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Ball Striking vs. Shot Making
We often hear these two terms used to describe a given golfer's particular skills — and sometimes they are used interchangeably. Today, I would like to discuss the difference and then pose a question to all of you to weigh in on, if you would please.

Reading through the dialog out there, here’s how I would define each and explain the difference:

Ball striking refers to a golfer's ability to make extremely solid contact with the ball, shot after shot, club to club, with remarkable consistency. It is the core essence of the game, actually, because until you get reasonably consistent in making solid contact in the center of the face of the club, you really don't know what the ball is going to do.

Shot making on the other hand, is the golfer's ability to make the ball do what he or she wants — shaping shots to move the ball around, fades and draws, high and low, take a little off of it, amp it up a bit, etc. These are the skills that define the highly accomplished player.

In discussions of "ball striking," the same names come up time and again, obviously most of them successful tour professional: Ben Hogan, Byron Nelson, Tommy Bolt, and Lee Trevino are maybe the most noted. One of the more common is also the legendary Moe Norman. It was said by those who had the opportunity to see him that he almost never mis-hit a shot, and every one took off on the same trajectory and flight. It was said that Mr. Norman never achieved financial fame on the golf course, and I have read it was because of his nerves and quirky nature. Nevertheless, he is the subject of countless legends.

Moving on to "shot making," again we see many of the same names, with the addition of Tiger Woods, of course, who has shown us some remarkable imagination and execution of shots most wouldn't even have the ability to see. It was said about Ben Hogan that he was one of the very few that combined both skills. Ben Hogan was noted for this insightful piece of advice about how to approach a pin location:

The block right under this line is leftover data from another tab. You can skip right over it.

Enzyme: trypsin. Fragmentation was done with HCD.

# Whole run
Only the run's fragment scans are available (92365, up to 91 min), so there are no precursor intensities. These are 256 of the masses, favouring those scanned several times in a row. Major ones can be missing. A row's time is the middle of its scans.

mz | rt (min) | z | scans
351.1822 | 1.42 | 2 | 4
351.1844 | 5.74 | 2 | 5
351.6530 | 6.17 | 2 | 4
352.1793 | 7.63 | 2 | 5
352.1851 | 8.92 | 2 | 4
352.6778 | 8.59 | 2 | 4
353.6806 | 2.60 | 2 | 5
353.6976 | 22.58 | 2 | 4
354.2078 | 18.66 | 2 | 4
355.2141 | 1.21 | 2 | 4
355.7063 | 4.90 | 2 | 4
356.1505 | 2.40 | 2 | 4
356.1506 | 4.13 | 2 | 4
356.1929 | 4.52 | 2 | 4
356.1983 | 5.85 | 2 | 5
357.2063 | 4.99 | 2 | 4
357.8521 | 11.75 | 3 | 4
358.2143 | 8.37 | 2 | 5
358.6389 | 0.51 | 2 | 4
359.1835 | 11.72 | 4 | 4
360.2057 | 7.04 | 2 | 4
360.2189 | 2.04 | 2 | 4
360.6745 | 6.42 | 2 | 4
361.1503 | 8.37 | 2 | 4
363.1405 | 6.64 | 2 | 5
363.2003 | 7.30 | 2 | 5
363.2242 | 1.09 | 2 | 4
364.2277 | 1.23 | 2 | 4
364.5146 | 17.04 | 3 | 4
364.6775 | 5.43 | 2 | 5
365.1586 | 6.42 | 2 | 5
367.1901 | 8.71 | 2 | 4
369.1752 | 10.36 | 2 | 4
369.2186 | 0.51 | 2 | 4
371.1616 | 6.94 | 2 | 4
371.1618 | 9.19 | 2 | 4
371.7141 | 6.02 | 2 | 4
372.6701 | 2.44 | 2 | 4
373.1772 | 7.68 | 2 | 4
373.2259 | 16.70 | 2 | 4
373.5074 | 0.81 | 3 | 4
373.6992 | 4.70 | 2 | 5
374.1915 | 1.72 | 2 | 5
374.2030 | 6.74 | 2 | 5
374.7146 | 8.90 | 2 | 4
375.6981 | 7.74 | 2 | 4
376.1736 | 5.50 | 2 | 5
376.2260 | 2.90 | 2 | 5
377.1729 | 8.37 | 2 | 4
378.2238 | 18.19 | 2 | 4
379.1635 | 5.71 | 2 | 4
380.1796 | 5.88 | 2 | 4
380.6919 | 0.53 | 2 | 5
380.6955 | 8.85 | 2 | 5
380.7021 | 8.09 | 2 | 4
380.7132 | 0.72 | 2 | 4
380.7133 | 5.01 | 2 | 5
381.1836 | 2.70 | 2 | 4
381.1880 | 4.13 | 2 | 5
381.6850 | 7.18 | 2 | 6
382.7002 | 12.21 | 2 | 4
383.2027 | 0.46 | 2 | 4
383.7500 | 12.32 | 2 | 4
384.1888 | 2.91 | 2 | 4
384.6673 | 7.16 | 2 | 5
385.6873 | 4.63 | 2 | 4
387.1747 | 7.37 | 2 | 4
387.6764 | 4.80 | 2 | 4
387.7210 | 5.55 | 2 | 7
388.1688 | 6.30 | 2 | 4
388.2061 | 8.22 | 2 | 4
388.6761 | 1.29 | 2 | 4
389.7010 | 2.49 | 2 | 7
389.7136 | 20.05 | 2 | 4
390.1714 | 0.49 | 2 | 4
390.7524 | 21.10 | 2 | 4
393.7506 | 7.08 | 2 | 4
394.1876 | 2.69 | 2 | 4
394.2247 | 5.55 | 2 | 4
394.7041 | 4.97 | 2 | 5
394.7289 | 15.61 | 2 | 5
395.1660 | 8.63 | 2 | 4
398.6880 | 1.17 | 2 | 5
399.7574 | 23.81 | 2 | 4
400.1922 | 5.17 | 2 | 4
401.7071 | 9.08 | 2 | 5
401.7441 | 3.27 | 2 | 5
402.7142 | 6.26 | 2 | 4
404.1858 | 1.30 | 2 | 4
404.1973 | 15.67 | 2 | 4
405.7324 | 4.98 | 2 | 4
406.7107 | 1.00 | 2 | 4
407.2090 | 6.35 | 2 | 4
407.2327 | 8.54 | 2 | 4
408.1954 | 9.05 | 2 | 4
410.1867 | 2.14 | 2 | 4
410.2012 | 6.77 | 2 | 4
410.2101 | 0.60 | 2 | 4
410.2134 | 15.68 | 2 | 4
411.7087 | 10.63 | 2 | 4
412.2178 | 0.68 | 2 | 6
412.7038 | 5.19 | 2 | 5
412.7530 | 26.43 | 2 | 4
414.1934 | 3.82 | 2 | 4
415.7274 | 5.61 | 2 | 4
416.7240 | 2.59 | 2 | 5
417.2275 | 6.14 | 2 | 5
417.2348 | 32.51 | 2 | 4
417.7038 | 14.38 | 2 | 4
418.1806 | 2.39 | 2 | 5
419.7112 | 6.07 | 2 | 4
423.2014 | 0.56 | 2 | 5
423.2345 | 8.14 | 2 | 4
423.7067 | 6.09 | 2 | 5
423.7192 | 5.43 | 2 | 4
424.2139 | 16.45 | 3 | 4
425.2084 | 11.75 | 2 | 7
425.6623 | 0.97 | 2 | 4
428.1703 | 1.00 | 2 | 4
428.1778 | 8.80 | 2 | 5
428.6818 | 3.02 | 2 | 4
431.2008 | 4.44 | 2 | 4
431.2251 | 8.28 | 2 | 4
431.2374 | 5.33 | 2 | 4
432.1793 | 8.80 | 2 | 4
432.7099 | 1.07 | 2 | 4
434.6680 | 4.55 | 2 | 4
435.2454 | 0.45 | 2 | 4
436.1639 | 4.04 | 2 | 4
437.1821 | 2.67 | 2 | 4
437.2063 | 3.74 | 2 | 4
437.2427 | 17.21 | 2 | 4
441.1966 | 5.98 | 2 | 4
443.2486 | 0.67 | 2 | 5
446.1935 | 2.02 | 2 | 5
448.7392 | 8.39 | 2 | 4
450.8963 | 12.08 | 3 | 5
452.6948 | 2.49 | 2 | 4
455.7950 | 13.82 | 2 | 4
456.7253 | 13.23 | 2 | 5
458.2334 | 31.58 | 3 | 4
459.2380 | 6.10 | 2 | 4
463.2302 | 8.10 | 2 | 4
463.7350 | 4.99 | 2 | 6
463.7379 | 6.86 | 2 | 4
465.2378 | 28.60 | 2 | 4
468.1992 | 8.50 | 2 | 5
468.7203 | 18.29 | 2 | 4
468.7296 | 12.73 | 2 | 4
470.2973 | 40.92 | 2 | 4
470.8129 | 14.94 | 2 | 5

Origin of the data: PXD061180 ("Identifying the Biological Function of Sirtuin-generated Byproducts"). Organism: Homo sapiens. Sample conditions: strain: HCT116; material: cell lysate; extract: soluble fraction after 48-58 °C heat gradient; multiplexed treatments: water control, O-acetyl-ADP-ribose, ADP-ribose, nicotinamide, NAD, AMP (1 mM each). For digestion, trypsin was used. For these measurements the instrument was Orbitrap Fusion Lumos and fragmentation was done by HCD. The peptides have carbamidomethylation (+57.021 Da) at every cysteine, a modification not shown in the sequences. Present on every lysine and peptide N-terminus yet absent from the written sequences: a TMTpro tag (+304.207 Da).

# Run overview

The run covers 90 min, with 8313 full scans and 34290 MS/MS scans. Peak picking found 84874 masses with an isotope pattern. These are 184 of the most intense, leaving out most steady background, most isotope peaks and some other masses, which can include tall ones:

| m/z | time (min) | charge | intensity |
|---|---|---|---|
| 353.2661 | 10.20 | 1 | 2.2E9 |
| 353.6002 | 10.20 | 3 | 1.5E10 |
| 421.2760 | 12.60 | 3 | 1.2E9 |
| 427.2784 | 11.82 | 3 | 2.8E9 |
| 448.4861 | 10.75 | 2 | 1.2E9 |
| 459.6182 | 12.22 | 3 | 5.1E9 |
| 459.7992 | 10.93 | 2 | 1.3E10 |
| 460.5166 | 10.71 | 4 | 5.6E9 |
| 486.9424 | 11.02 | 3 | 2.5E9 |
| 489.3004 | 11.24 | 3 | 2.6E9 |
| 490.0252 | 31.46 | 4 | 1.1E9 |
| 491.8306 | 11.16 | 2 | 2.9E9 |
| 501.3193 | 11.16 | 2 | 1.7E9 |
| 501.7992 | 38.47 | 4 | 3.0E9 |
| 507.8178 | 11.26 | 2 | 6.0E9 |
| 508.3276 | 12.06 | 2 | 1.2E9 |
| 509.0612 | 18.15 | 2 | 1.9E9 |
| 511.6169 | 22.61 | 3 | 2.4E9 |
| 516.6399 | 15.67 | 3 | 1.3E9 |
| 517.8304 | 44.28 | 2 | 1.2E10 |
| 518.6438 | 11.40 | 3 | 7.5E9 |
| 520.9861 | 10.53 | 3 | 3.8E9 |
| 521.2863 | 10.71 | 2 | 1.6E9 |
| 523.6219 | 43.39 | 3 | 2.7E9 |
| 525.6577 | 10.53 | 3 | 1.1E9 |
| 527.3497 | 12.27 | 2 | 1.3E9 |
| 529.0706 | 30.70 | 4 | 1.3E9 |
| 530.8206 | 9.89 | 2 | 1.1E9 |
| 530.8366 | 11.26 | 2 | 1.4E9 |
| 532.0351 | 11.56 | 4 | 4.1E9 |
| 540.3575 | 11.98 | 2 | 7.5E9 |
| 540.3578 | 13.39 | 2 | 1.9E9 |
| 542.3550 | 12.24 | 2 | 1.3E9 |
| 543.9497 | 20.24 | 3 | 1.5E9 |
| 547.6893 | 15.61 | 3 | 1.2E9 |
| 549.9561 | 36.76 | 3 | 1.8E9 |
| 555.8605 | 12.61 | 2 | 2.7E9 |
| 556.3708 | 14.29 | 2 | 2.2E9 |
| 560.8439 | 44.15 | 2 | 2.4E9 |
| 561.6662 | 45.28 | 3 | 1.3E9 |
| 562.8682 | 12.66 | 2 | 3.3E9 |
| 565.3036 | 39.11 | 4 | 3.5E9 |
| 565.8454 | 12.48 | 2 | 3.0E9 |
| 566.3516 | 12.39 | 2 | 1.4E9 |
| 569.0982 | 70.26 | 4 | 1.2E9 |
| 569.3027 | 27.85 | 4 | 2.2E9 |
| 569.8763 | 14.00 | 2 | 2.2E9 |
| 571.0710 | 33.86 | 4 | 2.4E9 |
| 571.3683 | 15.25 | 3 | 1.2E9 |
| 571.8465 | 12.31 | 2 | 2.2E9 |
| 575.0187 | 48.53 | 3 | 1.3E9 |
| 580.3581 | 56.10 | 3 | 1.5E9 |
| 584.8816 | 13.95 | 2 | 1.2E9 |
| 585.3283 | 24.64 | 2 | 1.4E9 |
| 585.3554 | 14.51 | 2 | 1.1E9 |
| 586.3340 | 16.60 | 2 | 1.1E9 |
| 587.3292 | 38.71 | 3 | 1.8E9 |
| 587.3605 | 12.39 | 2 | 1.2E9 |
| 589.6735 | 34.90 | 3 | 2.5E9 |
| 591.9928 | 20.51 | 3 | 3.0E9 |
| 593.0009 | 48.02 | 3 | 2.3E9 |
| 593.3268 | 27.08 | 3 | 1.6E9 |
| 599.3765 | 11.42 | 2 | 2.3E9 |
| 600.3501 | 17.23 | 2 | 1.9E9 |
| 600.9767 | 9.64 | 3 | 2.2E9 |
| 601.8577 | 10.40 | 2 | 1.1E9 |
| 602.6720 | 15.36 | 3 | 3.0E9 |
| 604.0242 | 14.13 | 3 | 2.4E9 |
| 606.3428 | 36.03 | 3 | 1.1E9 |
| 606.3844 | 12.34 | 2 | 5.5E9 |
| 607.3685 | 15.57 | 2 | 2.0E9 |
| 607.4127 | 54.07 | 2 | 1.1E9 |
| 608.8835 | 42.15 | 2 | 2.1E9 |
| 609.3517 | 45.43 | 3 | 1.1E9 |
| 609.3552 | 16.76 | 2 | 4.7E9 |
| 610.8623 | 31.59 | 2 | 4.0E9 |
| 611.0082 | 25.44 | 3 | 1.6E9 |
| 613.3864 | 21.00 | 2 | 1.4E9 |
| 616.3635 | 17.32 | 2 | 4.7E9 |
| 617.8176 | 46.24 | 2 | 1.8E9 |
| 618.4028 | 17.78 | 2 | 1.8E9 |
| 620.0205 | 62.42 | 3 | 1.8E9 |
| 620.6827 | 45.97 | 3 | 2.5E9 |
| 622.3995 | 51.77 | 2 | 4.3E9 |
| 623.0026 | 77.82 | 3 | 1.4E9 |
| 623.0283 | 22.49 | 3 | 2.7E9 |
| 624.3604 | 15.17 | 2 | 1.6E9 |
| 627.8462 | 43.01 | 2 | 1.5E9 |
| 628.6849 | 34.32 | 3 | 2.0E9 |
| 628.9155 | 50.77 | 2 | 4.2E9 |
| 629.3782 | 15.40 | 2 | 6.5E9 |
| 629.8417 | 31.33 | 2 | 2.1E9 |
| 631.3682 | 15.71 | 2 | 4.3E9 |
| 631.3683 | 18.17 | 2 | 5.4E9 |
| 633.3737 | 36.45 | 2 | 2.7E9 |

"You work the ball toward the flag. If it is in the right side of the green, you hit a fade, and hit a draw to any left flag location. Pins in the front require a high shot with spin, and those toward the back of the green require a lower shot with less spin. You always work the ball flight from the center of the green toward the edges."
Now that's serious insight into how the game can be played... at least if you have complete control over the ball flight — or at least want to. And that brings me to my question today, to which I would like for all of you to weigh in.

I would like for as many of you as possible to chime with your answer to this question:

Do you ever try to hit various shots — draws, fades, high, low, "carve it," etc. — and how often? Only when necessary, frequently, often? Please also indicate your handicap with your answer, OK?

Let's have some fun with this.
The Wedge Guy is sponsored by SCOR Golf, where Terry Koehler is President/CEO. He encourages you to submit your questions or topics to be considered for his columns on Tuesdays and Fridays. Each submission automatically enters you to win a SCOR4161 wedge to be given away monthly. Click the button below to submit your question or topic today.


[ comments ]
MSchad says:
HCP 12.8: I will try draws and fades when I can not go directly at the green. Draws I can do fairly consistently. Over cook it about 30% of the time though. Fades on demand are much harder for me. And most of the time when I try to keep it low, I have trouble getting the club face closed or I chunk it. Guess I'll never make the tour!
6/27/14
 
ally1957 says:
Hcp 26 left handed so a draw (curves left) is easy sometimes it does it when i want it to cant fade for love or money on purpose by accident all the time low shots under trees high shots over trees sometimes its the same tree right handed with lefty clubs and one handed through the legs to get back on the fairway done them all some times they work sometimes they dont alla bubba
6/30/14
 
[ post comment ]
Terry Koehler is "The Wedge Guy" and President of SCOR Golf- The Short Game Company.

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